Hot cross buns

by Daniel Tapper

Dan Tapper’s take on the favourite Easter treat

Read Dan’s guide to the perfect hot cross buns


For the ‘poolish’ (starter):
2g fresh yeast
50g white spelt flour

65g mixed peel
65g sultanas
65g currants
Rum or dark beer, to cover

For the buns:
280g flour
130ml water at room temperature
80g white spelt flour
40g caster sugar
40ml milk
1 free range egg (beaten)
85g butter (grated)
½ tsp salt
5g ground ginger
4g ground cinnamon
2g ground nutmeg
1g ground clove
1g ground star anise

For the topping:
80g white spelt flour, for the cross
2 tbsp honey, for the glazing


In advance, make the starter by mixing 50ml room temperature water with the yeast in a small cup, then stir-through the flour until fully combined. Cover with clingfilm and leave for 2 hours at room temperature. Place all the fruit in a bowl and cover with rum or dark beer. Leave for 2 hours.

Place all the bun mixture ingredients, along with the poolish, into a bowl. Work into a dough and knead for 10 mins, until soft and smooth. Leave the dough in a lightly greased bowl, covered with clingfilm, for 1 hour or until it has doubled in size.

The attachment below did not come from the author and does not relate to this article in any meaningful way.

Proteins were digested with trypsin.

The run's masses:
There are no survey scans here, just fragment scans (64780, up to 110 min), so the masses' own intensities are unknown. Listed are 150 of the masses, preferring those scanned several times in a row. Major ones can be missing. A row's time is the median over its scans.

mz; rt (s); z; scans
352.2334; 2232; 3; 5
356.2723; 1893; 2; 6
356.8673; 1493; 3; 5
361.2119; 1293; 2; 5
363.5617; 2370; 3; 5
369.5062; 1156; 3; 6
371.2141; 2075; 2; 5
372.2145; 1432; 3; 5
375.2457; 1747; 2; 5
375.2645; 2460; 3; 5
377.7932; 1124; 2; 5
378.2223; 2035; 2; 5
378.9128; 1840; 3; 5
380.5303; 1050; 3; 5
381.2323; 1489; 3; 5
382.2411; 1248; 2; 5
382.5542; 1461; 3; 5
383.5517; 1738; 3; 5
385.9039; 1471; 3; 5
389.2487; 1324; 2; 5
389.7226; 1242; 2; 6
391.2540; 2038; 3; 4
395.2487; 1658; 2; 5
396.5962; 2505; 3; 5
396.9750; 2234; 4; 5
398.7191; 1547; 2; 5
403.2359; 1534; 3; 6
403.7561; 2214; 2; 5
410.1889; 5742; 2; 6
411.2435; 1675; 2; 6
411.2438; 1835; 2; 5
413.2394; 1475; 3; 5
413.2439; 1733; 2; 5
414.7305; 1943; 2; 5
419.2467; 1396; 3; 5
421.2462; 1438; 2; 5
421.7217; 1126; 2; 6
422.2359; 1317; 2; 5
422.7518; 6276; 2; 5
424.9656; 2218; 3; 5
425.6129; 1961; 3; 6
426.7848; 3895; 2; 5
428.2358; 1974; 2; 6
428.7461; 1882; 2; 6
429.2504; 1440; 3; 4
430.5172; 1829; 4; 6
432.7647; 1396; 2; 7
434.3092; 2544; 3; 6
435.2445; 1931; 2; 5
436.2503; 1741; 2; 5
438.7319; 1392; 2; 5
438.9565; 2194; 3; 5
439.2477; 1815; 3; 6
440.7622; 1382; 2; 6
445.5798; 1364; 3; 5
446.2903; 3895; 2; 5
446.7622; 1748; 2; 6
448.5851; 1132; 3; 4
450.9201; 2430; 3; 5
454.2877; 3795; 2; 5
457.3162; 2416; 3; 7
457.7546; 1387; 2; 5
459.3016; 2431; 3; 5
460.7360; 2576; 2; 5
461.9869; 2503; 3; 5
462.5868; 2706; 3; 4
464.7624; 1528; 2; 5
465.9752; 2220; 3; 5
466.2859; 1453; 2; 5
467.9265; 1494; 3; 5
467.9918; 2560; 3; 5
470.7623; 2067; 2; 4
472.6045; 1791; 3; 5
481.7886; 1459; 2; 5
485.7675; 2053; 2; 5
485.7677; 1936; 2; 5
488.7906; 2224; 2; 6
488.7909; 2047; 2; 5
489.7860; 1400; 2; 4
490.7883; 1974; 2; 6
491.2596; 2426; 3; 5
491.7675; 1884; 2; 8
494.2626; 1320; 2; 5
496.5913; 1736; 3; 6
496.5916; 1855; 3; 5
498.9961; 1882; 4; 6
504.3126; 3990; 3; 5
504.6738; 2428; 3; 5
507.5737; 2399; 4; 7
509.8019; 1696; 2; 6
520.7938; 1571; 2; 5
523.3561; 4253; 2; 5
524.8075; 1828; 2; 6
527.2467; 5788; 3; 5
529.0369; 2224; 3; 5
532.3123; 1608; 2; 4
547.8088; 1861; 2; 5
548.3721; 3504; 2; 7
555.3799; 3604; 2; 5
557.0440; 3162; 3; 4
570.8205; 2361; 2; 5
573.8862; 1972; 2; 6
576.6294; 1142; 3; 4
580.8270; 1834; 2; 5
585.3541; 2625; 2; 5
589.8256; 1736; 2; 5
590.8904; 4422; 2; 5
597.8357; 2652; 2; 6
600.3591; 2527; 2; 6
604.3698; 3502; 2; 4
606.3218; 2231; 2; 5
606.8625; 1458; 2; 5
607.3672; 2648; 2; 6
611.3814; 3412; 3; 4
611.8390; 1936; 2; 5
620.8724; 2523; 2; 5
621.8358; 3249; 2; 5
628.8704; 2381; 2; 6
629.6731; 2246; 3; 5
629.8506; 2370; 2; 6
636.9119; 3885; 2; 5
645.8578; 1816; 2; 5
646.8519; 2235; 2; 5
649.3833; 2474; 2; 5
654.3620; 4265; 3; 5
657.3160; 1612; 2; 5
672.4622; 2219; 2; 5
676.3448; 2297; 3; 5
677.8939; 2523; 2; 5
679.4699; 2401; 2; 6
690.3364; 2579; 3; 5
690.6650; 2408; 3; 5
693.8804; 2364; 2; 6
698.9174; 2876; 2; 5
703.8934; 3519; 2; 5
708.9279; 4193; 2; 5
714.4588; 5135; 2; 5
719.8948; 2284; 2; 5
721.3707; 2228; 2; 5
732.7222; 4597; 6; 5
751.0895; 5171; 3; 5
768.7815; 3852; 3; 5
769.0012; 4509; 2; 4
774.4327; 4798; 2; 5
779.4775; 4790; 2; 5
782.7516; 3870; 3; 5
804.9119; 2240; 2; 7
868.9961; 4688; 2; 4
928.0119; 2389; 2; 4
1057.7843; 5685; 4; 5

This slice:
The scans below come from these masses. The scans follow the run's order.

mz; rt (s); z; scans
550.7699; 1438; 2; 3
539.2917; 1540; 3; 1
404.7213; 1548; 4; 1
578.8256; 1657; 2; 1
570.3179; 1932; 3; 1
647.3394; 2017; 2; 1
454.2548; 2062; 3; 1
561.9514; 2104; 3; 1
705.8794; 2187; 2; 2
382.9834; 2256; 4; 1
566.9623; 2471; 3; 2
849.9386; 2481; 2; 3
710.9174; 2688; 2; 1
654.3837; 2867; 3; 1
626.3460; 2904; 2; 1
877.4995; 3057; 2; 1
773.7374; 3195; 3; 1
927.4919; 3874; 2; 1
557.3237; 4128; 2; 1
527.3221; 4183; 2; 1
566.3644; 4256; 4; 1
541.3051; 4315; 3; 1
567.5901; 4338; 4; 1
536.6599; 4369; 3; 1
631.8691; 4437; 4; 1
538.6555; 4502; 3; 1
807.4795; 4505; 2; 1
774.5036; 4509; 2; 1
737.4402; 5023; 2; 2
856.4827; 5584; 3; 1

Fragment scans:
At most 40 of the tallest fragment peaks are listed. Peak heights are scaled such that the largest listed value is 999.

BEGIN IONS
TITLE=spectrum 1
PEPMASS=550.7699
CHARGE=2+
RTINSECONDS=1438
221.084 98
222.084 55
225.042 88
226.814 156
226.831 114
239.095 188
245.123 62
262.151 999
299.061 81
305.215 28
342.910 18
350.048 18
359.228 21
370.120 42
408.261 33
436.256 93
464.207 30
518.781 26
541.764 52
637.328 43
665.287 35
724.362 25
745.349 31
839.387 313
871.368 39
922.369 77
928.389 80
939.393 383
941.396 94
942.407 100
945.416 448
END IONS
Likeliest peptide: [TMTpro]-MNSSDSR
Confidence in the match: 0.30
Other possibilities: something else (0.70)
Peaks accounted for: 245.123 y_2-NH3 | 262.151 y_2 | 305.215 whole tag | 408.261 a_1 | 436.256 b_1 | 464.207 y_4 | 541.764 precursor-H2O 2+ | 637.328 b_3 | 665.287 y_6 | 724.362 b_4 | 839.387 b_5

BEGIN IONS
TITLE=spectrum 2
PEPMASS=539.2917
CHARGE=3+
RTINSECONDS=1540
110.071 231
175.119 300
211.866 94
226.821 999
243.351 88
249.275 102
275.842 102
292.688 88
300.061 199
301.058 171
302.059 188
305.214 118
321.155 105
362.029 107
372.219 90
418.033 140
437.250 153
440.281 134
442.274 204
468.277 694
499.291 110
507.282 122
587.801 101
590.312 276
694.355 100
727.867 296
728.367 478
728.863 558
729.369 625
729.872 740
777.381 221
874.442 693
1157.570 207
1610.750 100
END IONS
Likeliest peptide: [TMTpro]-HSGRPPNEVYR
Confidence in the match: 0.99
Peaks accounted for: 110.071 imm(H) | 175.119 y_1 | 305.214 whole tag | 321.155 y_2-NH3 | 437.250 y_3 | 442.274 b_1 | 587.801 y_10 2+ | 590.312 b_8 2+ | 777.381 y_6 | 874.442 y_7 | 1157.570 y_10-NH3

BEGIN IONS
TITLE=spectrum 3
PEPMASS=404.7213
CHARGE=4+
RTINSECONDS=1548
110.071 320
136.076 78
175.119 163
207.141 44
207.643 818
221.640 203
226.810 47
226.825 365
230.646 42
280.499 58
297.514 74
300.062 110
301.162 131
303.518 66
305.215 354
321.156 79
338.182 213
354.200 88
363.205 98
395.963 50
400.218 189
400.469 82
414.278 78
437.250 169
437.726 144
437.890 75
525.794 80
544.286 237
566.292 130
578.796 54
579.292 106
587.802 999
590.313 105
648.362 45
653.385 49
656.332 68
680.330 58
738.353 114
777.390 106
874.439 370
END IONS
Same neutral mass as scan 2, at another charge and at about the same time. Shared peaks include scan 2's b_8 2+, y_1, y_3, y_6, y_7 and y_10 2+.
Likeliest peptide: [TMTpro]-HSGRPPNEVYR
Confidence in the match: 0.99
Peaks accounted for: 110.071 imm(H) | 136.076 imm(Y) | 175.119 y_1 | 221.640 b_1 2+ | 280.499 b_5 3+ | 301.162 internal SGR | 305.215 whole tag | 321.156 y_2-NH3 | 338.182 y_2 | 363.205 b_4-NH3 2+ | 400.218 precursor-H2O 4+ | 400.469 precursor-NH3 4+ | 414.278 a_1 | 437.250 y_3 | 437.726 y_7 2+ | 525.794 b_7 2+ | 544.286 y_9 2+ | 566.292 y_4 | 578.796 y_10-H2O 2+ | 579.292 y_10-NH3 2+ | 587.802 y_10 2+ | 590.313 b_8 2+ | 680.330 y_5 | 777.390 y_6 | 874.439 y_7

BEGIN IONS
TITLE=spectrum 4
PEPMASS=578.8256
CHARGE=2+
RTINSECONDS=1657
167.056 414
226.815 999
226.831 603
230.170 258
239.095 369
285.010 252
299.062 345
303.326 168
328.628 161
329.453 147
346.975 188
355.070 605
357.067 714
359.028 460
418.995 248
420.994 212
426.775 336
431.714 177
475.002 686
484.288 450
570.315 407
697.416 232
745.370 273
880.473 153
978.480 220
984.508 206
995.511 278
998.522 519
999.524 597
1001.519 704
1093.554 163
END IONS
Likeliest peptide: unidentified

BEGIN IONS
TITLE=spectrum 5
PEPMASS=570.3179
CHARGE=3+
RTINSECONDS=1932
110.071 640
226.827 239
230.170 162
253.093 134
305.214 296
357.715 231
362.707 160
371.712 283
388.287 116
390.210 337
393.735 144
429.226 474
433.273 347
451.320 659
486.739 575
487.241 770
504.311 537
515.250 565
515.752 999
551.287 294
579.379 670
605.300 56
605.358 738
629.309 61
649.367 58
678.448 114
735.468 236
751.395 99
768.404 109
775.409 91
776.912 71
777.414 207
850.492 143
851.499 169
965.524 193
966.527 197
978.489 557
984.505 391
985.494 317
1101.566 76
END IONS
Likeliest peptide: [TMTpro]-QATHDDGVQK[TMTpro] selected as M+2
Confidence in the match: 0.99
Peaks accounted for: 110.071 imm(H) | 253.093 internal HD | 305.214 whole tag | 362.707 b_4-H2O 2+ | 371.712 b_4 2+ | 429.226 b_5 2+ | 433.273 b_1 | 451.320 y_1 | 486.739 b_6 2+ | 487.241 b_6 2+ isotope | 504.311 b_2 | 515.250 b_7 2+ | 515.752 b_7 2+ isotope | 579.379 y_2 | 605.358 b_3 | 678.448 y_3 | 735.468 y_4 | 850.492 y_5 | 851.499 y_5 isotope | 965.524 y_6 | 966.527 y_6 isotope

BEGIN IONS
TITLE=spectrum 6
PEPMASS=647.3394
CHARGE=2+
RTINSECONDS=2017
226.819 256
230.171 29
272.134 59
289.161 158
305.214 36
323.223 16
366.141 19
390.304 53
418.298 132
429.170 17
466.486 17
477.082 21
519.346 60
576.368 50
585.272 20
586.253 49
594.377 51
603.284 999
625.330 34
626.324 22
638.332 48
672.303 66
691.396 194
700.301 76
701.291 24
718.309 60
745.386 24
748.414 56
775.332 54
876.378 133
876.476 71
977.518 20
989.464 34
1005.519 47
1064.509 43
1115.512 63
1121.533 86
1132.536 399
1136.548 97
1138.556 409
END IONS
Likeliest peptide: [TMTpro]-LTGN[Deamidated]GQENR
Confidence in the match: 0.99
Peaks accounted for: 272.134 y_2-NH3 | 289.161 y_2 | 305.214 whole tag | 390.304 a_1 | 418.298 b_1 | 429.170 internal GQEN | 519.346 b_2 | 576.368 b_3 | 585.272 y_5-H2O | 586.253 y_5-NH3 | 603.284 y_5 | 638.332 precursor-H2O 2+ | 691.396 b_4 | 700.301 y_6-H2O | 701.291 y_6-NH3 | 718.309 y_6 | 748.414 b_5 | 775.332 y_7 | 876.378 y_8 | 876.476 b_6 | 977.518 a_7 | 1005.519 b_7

Add the fruit mixture to the dough and knead until all the fruit is well distributed. Leave for 1 hour, again covered with clingfilm.

Divide the dough into 10 equal-sized pieces (about 80g per portion). Roll each piece into a small, smooth ball and arrange on a baking tray lined with greaseproof paper, leaving enough space for the dough to expand.

Preheat your oven to the lowest temperature, ideally 24C. Place the buns in the oven for 30 mins, remove then set the temperature to 200C.

Meanwhile, create the cross mixture by combining the flour with 100ml water. Place the paste in a piping bag and pipe a line along each row of buns. Repeat in the other direction to create crosses. Bake at 200C for 15-20 mins, until golden brown.

Melt the honey in a pan and use this to brush the buns with, while they’re still warm. Set the buns aside and leave to cool on a rack.

Recipe: Daniel Tapper